The idea that the angles of a triangle add up to 180° is so well engrained that it comes as a shock to some students that it isn’t true in other geometries. These geometries don’t have to be obscure or abstract since the angles of a spherical triangle drawn on the earth’s surface (assuming it is a sphere) always add up to more than 180° by an amount proportional to its area.
It’s a shame that like much else, spherical trigonometry has long since disappeared from the A level syllabus. The 2-dimensional sine rule
is (or ought to be 8-)) well-known but how many are aware of the 3-dimensional version
or the fact that the great circle distance (the shortest distance) in nautical miles between points with latitude & longitude is given by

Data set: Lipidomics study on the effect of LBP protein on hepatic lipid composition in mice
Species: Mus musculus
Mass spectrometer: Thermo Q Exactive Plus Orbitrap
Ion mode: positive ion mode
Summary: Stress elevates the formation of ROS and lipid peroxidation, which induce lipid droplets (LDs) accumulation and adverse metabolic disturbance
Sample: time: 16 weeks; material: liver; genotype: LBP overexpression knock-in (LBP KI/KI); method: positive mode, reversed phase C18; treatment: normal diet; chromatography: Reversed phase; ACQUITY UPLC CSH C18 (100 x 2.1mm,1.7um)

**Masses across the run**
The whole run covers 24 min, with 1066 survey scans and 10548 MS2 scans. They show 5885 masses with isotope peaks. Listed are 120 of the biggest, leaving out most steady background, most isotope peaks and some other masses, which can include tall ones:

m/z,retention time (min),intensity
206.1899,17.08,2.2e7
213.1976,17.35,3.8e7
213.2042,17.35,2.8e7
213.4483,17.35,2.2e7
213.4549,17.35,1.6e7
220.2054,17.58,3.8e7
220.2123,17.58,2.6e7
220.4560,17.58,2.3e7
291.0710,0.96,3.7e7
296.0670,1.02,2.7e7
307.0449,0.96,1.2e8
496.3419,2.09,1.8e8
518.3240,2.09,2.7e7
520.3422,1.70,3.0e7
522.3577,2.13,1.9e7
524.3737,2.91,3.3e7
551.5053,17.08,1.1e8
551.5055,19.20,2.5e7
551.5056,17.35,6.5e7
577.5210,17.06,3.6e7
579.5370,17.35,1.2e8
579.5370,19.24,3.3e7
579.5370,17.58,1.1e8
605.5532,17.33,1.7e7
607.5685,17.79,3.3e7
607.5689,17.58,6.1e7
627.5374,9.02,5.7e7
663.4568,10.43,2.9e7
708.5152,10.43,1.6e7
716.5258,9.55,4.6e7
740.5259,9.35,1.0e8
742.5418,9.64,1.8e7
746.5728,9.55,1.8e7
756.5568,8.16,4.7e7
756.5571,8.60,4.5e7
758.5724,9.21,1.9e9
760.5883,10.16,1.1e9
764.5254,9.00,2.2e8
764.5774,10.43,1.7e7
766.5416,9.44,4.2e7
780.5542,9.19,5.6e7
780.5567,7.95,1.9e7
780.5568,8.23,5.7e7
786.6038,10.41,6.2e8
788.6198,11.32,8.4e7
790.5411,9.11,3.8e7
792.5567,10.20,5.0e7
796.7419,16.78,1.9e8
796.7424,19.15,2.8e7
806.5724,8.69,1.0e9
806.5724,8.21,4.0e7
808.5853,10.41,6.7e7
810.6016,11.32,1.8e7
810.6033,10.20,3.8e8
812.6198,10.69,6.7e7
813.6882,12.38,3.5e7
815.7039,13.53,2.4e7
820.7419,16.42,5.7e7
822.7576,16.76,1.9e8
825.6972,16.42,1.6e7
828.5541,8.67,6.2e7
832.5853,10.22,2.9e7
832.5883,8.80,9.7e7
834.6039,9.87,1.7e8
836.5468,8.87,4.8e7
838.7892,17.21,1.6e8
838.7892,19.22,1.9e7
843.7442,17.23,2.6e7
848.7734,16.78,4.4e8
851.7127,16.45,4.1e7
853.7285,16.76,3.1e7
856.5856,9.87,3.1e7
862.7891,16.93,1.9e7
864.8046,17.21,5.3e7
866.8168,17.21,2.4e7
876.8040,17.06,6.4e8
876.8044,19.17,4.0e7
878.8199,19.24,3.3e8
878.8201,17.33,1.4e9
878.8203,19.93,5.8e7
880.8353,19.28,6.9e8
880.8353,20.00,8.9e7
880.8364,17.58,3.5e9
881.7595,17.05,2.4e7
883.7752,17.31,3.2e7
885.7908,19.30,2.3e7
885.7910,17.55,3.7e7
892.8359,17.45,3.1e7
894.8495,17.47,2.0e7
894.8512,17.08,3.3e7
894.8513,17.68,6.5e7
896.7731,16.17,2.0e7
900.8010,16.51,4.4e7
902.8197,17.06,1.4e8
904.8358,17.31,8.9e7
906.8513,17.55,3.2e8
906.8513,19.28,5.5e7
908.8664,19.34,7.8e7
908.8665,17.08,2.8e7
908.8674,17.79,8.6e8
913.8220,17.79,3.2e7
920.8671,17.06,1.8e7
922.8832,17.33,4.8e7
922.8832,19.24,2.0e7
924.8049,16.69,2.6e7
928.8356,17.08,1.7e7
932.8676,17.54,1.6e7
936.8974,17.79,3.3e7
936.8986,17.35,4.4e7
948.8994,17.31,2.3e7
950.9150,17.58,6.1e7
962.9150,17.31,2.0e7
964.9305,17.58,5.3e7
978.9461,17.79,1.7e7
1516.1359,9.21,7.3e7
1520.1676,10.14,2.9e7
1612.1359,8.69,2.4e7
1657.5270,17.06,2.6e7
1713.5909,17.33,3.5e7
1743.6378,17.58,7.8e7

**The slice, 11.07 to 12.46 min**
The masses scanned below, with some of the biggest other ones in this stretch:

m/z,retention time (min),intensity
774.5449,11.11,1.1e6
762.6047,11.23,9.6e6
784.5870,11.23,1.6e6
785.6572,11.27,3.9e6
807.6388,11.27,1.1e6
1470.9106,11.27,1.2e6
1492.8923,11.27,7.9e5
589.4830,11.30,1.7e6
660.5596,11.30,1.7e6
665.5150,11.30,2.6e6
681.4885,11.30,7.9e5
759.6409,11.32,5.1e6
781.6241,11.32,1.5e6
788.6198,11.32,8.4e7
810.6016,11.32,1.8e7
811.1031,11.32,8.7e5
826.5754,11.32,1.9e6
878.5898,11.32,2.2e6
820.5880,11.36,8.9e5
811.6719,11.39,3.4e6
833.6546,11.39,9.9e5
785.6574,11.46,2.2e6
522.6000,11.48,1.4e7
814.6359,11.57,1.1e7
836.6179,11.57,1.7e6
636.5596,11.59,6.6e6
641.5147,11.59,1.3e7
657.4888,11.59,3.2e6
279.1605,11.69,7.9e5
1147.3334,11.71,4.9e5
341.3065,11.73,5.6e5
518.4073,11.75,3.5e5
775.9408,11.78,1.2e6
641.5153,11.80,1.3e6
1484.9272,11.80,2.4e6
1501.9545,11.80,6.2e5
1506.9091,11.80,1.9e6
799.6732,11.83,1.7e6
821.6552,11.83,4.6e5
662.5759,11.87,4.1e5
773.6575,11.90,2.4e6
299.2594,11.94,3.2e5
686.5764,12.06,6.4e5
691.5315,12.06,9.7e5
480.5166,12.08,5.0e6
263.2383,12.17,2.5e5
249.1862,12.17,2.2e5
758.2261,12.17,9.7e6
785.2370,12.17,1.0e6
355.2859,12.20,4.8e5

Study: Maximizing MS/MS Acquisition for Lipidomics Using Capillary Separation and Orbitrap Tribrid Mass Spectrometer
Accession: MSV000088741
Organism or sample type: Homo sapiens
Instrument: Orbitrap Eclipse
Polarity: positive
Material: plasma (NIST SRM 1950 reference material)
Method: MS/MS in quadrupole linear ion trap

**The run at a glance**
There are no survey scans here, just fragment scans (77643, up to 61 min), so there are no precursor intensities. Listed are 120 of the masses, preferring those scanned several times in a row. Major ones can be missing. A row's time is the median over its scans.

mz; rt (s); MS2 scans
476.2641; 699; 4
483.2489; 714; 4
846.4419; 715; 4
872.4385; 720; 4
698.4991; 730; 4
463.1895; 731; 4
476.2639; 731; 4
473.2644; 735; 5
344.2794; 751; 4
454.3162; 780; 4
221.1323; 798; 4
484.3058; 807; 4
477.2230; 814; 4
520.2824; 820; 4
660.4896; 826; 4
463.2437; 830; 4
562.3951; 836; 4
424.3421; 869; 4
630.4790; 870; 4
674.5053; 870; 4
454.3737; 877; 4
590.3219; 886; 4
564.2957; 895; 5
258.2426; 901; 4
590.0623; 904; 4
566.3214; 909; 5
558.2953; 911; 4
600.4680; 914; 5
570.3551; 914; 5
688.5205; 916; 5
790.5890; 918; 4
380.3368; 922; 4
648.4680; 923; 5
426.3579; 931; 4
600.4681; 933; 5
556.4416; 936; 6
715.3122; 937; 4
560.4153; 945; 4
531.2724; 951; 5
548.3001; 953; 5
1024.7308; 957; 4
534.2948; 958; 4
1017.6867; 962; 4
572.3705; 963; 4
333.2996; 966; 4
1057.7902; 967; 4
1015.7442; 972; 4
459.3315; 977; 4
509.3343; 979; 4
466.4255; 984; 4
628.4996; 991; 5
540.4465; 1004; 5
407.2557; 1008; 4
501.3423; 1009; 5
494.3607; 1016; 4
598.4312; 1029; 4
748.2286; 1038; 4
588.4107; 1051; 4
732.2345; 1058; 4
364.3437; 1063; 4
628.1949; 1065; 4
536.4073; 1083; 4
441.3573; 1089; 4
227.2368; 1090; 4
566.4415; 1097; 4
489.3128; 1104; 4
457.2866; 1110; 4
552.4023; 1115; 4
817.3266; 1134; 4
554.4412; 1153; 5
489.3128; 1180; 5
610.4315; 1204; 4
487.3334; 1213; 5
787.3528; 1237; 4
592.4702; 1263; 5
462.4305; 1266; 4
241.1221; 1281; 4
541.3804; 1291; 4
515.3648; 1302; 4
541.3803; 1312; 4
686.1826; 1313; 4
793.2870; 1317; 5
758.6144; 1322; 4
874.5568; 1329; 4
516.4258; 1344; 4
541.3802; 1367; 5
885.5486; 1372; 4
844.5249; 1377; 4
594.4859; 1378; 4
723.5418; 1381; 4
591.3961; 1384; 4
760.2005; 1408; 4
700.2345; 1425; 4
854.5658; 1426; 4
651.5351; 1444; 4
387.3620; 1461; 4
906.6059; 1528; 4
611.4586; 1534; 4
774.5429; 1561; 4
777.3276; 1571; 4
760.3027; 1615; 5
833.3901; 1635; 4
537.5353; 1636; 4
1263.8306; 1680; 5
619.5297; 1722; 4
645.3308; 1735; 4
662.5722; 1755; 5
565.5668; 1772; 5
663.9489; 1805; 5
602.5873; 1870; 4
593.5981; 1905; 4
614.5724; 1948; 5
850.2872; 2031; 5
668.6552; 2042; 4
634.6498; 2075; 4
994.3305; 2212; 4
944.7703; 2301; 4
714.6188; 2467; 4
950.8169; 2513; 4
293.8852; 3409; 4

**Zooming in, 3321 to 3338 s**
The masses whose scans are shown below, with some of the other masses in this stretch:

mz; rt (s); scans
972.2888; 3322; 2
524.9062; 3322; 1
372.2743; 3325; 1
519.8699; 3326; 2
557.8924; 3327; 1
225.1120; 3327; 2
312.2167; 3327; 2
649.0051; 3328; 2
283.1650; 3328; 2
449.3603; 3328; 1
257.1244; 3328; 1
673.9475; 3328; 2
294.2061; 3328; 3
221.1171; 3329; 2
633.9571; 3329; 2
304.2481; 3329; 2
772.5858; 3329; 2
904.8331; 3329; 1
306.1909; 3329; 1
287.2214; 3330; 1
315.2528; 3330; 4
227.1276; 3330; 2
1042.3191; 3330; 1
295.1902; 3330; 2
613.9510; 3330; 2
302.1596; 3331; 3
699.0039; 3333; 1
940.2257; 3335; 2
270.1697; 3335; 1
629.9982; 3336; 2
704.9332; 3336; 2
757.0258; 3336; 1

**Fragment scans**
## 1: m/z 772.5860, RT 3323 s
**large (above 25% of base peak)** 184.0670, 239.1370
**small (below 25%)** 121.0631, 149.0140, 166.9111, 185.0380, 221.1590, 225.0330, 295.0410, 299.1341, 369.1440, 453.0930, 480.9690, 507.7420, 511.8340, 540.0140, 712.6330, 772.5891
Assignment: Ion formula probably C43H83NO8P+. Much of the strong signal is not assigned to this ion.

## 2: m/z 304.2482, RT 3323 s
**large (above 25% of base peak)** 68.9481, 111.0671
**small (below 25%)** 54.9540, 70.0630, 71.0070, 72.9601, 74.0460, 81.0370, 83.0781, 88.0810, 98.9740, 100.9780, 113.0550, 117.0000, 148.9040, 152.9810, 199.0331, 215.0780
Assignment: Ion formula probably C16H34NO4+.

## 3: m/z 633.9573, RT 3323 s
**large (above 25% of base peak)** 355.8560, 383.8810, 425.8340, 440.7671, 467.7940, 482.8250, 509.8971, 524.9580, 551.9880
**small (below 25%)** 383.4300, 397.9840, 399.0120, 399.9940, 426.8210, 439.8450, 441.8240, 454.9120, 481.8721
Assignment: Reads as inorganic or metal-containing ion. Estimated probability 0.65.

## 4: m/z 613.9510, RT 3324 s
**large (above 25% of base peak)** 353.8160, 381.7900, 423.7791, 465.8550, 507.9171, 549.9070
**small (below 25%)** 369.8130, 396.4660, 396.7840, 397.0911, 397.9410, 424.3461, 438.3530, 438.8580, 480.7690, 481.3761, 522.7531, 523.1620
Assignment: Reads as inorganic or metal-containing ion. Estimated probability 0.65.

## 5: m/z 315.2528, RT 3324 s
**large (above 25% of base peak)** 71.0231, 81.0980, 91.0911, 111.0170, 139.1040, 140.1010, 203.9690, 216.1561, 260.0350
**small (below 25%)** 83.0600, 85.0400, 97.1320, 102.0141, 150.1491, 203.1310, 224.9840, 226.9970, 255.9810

where is measured in minutes? You could use sites such as Surface Distance Between Two Points of Latitude and Longitude but it’s not the same as sitting down and proving the general result.
Without this introduction to three dimensions how is one going to start visualising geometry in four or more dimensions? Of course, reading Flatland would be an excellent start. Phoenix-Library has some excellent versions of this book in a number of online formats.
This is perhaps a suitable place to publicise my all time favourite puzzle:
- A hunter leaves his house one morning and walks one mile due south. He then walks one mile due west and shoots a bear, before walking a mile due north back to his house. What colour is the bear?